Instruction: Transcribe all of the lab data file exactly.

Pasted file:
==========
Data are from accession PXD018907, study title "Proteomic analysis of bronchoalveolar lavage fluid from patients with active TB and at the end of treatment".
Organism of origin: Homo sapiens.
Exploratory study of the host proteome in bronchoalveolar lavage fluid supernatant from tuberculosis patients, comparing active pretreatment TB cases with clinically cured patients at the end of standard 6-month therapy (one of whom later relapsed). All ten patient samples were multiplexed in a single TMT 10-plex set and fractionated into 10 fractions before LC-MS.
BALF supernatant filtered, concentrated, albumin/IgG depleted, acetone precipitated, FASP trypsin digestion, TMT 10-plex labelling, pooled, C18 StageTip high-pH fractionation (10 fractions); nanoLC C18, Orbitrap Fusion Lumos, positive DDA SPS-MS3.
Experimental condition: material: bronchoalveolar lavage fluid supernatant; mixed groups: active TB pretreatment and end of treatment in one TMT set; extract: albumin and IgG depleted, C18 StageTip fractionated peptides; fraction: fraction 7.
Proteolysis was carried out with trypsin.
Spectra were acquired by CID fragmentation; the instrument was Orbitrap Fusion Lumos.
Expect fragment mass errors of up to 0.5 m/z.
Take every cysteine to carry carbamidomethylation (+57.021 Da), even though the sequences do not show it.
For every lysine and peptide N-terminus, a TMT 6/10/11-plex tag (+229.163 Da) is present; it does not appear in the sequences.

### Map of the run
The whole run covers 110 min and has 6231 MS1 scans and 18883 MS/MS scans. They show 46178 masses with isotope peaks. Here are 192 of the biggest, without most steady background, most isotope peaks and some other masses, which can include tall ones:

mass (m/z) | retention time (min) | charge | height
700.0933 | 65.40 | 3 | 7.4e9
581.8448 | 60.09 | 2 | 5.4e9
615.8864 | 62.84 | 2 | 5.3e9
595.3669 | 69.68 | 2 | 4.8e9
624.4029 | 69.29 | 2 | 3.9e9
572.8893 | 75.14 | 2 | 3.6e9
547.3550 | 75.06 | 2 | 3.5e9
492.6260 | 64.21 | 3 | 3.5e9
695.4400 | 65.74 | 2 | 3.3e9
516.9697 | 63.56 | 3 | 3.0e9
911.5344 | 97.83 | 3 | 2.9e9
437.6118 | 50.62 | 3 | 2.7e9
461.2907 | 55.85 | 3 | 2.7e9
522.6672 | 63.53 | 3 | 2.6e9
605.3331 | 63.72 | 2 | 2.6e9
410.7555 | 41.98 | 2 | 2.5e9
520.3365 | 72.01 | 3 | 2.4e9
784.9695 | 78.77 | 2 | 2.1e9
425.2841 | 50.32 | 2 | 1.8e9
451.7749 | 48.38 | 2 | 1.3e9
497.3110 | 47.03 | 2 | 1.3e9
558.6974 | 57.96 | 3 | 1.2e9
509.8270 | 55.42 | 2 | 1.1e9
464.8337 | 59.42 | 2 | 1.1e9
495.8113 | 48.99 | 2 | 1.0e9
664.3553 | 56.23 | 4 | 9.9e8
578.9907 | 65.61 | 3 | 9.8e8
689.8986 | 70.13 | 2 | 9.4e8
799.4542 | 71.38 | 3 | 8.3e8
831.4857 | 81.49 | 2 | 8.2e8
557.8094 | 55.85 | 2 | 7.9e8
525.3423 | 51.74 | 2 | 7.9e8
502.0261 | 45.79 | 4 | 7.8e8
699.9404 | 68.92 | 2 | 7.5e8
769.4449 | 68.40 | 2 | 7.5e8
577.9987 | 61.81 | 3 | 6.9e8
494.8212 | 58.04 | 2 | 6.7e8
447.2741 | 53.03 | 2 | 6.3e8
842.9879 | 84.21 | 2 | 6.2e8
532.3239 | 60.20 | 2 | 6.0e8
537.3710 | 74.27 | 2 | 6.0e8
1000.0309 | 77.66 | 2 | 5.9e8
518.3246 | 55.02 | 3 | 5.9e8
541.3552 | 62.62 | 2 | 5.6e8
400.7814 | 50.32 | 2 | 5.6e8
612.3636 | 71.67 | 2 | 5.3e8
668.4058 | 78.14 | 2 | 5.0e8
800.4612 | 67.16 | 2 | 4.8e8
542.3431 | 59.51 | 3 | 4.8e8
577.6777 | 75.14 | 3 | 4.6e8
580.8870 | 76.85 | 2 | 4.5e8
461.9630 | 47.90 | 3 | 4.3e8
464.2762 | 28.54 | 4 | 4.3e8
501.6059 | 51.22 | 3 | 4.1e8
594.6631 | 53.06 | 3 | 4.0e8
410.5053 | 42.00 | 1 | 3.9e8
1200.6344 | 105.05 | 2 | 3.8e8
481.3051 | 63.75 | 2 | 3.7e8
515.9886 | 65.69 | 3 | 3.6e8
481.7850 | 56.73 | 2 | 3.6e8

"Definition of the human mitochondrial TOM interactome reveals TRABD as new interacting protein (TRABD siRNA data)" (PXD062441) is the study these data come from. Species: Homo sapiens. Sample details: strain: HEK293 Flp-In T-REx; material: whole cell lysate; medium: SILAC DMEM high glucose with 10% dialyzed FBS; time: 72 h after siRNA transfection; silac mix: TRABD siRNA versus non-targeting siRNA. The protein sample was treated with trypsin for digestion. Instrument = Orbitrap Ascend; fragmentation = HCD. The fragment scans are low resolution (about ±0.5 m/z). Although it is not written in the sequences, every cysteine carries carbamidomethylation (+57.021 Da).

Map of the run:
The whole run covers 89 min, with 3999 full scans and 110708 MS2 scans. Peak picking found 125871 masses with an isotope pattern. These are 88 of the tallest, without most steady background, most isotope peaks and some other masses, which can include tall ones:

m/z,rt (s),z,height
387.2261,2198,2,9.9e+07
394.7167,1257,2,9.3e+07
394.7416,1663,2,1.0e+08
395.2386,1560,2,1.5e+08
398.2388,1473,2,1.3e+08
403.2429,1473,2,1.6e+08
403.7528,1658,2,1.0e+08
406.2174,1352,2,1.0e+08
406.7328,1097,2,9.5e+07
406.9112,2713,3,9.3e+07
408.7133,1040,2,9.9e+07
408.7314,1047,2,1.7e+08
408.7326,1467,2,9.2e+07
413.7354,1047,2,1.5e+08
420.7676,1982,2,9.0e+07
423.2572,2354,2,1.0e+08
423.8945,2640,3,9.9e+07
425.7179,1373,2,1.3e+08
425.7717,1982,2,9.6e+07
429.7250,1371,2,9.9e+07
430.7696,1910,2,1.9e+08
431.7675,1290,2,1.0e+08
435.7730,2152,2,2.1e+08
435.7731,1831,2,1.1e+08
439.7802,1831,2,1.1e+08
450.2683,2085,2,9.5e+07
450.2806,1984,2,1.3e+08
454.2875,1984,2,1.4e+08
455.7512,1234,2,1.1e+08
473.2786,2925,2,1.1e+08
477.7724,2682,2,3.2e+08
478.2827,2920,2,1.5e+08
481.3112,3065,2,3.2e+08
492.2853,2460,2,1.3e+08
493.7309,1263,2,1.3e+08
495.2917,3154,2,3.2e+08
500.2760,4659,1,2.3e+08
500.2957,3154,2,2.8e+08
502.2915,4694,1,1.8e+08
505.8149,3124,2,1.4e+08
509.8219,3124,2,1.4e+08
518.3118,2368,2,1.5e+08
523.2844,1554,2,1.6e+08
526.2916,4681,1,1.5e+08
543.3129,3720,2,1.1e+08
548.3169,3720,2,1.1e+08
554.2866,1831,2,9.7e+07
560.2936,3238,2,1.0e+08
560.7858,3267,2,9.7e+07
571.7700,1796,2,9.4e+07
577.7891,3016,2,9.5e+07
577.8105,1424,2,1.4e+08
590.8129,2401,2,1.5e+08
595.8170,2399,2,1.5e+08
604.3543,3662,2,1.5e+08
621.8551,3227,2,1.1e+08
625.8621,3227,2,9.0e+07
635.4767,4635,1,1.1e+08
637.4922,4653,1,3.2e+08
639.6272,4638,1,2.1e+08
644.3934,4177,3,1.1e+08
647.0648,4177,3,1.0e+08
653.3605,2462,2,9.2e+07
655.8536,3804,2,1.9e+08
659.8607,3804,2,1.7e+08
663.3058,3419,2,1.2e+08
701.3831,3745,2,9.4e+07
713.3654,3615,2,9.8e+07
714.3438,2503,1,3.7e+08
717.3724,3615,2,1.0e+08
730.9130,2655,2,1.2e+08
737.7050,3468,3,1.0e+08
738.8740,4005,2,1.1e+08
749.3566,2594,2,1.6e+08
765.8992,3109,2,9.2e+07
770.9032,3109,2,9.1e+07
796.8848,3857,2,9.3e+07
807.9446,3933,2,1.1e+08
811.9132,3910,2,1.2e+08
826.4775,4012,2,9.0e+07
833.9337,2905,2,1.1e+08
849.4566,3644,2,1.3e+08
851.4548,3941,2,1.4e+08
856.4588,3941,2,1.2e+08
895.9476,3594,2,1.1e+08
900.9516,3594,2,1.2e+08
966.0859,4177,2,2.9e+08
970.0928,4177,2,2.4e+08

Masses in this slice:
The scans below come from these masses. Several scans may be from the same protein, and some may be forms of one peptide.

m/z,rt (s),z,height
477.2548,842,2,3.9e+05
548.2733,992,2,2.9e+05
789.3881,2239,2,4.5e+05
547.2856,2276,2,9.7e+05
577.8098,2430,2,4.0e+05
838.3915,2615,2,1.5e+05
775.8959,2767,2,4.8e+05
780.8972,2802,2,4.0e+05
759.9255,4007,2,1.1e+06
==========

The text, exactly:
Data are from accession PXD018907, study title "Proteomic analysis of bronchoalveolar lavage fluid from patients with active TB and at the end of treatment".
Organism of origin: Homo sapiens.
Exploratory study of the host proteome in bronchoalveolar lavage fluid supernatant from tuberculosis patients, comparing active pretreatment TB cases with clinically cured patients at the end of standard 6-month therapy (one of whom later relapsed). All ten patient samples were multiplexed in a single TMT 10-plex set and fractionated into 10 fractions before LC-MS.
BALF supernatant filtered, concentrated, albumin/IgG depleted, acetone precipitated, FASP trypsin digestion, TMT 10-plex labelling, pooled, C18 StageTip high-pH fractionation (10 fractions); nanoLC C18, Orbitrap Fusion Lumos, positive DDA SPS-MS3.
Experimental condition: material: bronchoalveolar lavage fluid supernatant; mixed groups: active TB pretreatment and end of treatment in one TMT set; extract: albumin and IgG depleted, C18 StageTip fractionated peptides; fraction: fraction 7.
Proteolysis was carried out with trypsin.
Spectra were acquired by CID fragmentation; the instrument was Orbitrap Fusion Lumos.
Expect fragment mass errors of up to 0.5 m/z.
Take every cysteine to carry carbamidomethylation (+57.021 Da), even though the sequences do not show it.
For every lysine and peptide N-terminus, a TMT 6/10/11-plex tag (+229.163 Da) is present; it does not appear in the sequences.

### Map of the run
The whole run covers 110 min and has 6231 MS1 scans and 18883 MS/MS scans. They show 46178 masses with isotope peaks. Here are 192 of the biggest, without most steady background, most isotope peaks and some other masses, which can include tall ones:

mass (m/z) | retention time (min) | charge | height
700.0933 | 65.40 | 3 | 7.4e9
581.8448 | 60.09 | 2 | 5.4e9
615.8864 | 62.84 | 2 | 5.3e9
595.3669 | 69.68 | 2 | 4.8e9
624.4029 | 69.29 | 2 | 3.9e9
572.8893 | 75.14 | 2 | 3.6e9
547.3550 | 75.06 | 2 | 3.5e9
492.6260 | 64.21 | 3 | 3.5e9
695.4400 | 65.74 | 2 | 3.3e9
516.9697 | 63.56 | 3 | 3.0e9
911.5344 | 97.83 | 3 | 2.9e9
437.6118 | 50.62 | 3 | 2.7e9
461.2907 | 55.85 | 3 | 2.7e9
522.6672 | 63.53 | 3 | 2.6e9
605.3331 | 63.72 | 2 | 2.6e9
410.7555 | 41.98 | 2 | 2.5e9
520.3365 | 72.01 | 3 | 2.4e9
784.9695 | 78.77 | 2 | 2.1e9
425.2841 | 50.32 | 2 | 1.8e9
451.7749 | 48.38 | 2 | 1.3e9
497.3110 | 47.03 | 2 | 1.3e9
558.6974 | 57.96 | 3 | 1.2e9
509.8270 | 55.42 | 2 | 1.1e9
464.8337 | 59.42 | 2 | 1.1e9
495.8113 | 48.99 | 2 | 1.0e9
664.3553 | 56.23 | 4 | 9.9e8
578.9907 | 65.61 | 3 | 9.8e8
689.8986 | 70.13 | 2 | 9.4e8
799.4542 | 71.38 | 3 | 8.3e8
831.4857 | 81.49 | 2 | 8.2e8
557.8094 | 55.85 | 2 | 7.9e8
525.3423 | 51.74 | 2 | 7.9e8
502.0261 | 45.79 | 4 | 7.8e8
699.9404 | 68.92 | 2 | 7.5e8
769.4449 | 68.40 | 2 | 7.5e8
577.9987 | 61.81 | 3 | 6.9e8
494.8212 | 58.04 | 2 | 6.7e8
447.2741 | 53.03 | 2 | 6.3e8
842.9879 | 84.21 | 2 | 6.2e8
532.3239 | 60.20 | 2 | 6.0e8
537.3710 | 74.27 | 2 | 6.0e8
1000.0309 | 77.66 | 2 | 5.9e8
518.3246 | 55.02 | 3 | 5.9e8
541.3552 | 62.62 | 2 | 5.6e8
400.7814 | 50.32 | 2 | 5.6e8
612.3636 | 71.67 | 2 | 5.3e8
668.4058 | 78.14 | 2 | 5.0e8
800.4612 | 67.16 | 2 | 4.8e8
542.3431 | 59.51 | 3 | 4.8e8
577.6777 | 75.14 | 3 | 4.6e8
580.8870 | 76.85 | 2 | 4.5e8
461.9630 | 47.90 | 3 | 4.3e8
464.2762 | 28.54 | 4 | 4.3e8
501.6059 | 51.22 | 3 | 4.1e8
594.6631 | 53.06 | 3 | 4.0e8
410.5053 | 42.00 | 1 | 3.9e8
1200.6344 | 105.05 | 2 | 3.8e8
481.3051 | 63.75 | 2 | 3.7e8
515.9886 | 65.69 | 3 | 3.6e8
481.7850 | 56.73 | 2 | 3.6e8

"Definition of the human mitochondrial TOM interactome reveals TRABD as new interacting protein (TRABD siRNA data)" (PXD062441) is the study these data come from. Species: Homo sapiens. Sample details: strain: HEK293 Flp-In T-REx; material: whole cell lysate; medium: SILAC DMEM high glucose with 10% dialyzed FBS; time: 72 h after siRNA transfection; silac mix: TRABD siRNA versus non-targeting siRNA. The protein sample was treated with trypsin for digestion. Instrument = Orbitrap Ascend; fragmentation = HCD. The fragment scans are low resolution (about ±0.5 m/z). Although it is not written in the sequences, every cysteine carries carbamidomethylation (+57.021 Da).

Map of the run:
The whole run covers 89 min, with 3999 full scans and 110708 MS2 scans. Peak picking found 125871 masses with an isotope pattern. These are 88 of the tallest, without most steady background, most isotope peaks and some other masses, which can include tall ones:

m/z,rt (s),z,height
387.2261,2198,2,9.9e+07
394.7167,1257,2,9.3e+07
394.7416,1663,2,1.0e+08
395.2386,1560,2,1.5e+08
398.2388,1473,2,1.3e+08
403.2429,1473,2,1.6e+08
403.7528,1658,2,1.0e+08
406.2174,1352,2,1.0e+08
406.7328,1097,2,9.5e+07
406.9112,2713,3,9.3e+07
408.7133,1040,2,9.9e+07
408.7314,1047,2,1.7e+08
408.7326,1467,2,9.2e+07
413.7354,1047,2,1.5e+08
420.7676,1982,2,9.0e+07
423.2572,2354,2,1.0e+08
423.8945,2640,3,9.9e+07
425.7179,1373,2,1.3e+08
425.7717,1982,2,9.6e+07
429.7250,1371,2,9.9e+07
430.7696,1910,2,1.9e+08
431.7675,1290,2,1.0e+08
435.7730,2152,2,2.1e+08
435.7731,1831,2,1.1e+08
439.7802,1831,2,1.1e+08
450.2683,2085,2,9.5e+07
450.2806,1984,2,1.3e+08
454.2875,1984,2,1.4e+08
455.7512,1234,2,1.1e+08
473.2786,2925,2,1.1e+08
477.7724,2682,2,3.2e+08
478.2827,2920,2,1.5e+08
481.3112,3065,2,3.2e+08
492.2853,2460,2,1.3e+08
493.7309,1263,2,1.3e+08
495.2917,3154,2,3.2e+08
500.2760,4659,1,2.3e+08
500.2957,3154,2,2.8e+08
502.2915,4694,1,1.8e+08
505.8149,3124,2,1.4e+08
509.8219,3124,2,1.4e+08
518.3118,2368,2,1.5e+08
523.2844,1554,2,1.6e+08
526.2916,4681,1,1.5e+08
543.3129,3720,2,1.1e+08
548.3169,3720,2,1.1e+08
554.2866,1831,2,9.7e+07
560.2936,3238,2,1.0e+08
560.7858,3267,2,9.7e+07
571.7700,1796,2,9.4e+07
577.7891,3016,2,9.5e+07
577.8105,1424,2,1.4e+08
590.8129,2401,2,1.5e+08
595.8170,2399,2,1.5e+08
604.3543,3662,2,1.5e+08
621.8551,3227,2,1.1e+08
625.8621,3227,2,9.0e+07
635.4767,4635,1,1.1e+08
637.4922,4653,1,3.2e+08
639.6272,4638,1,2.1e+08
644.3934,4177,3,1.1e+08
647.0648,4177,3,1.0e+08
653.3605,2462,2,9.2e+07
655.8536,3804,2,1.9e+08
659.8607,3804,2,1.7e+08
663.3058,3419,2,1.2e+08
701.3831,3745,2,9.4e+07
713.3654,3615,2,9.8e+07
714.3438,2503,1,3.7e+08
717.3724,3615,2,1.0e+08
730.9130,2655,2,1.2e+08
737.7050,3468,3,1.0e+08
738.8740,4005,2,1.1e+08
749.3566,2594,2,1.6e+08
765.8992,3109,2,9.2e+07
770.9032,3109,2,9.1e+07
796.8848,3857,2,9.3e+07
807.9446,3933,2,1.1e+08
811.9132,3910,2,1.2e+08
826.4775,4012,2,9.0e+07
833.9337,2905,2,1.1e+08
849.4566,3644,2,1.3e+08
851.4548,3941,2,1.4e+08
856.4588,3941,2,1.2e+08
895.9476,3594,2,1.1e+08
900.9516,3594,2,1.2e+08
966.0859,4177,2,2.9e+08
970.0928,4177,2,2.4e+08

Masses in this slice:
The scans below come from these masses. Several scans may be from the same protein, and some may be forms of one peptide.

m/z,rt (s),z,height
477.2548,842,2,3.9e+05
548.2733,992,2,2.9e+05
789.3881,2239,2,4.5e+05
547.2856,2276,2,9.7e+05
577.8098,2430,2,4.0e+05
838.3915,2615,2,1.5e+05
775.8959,2767,2,4.8e+05
780.8972,2802,2,4.0e+05
759.9255,4007,2,1.1e+06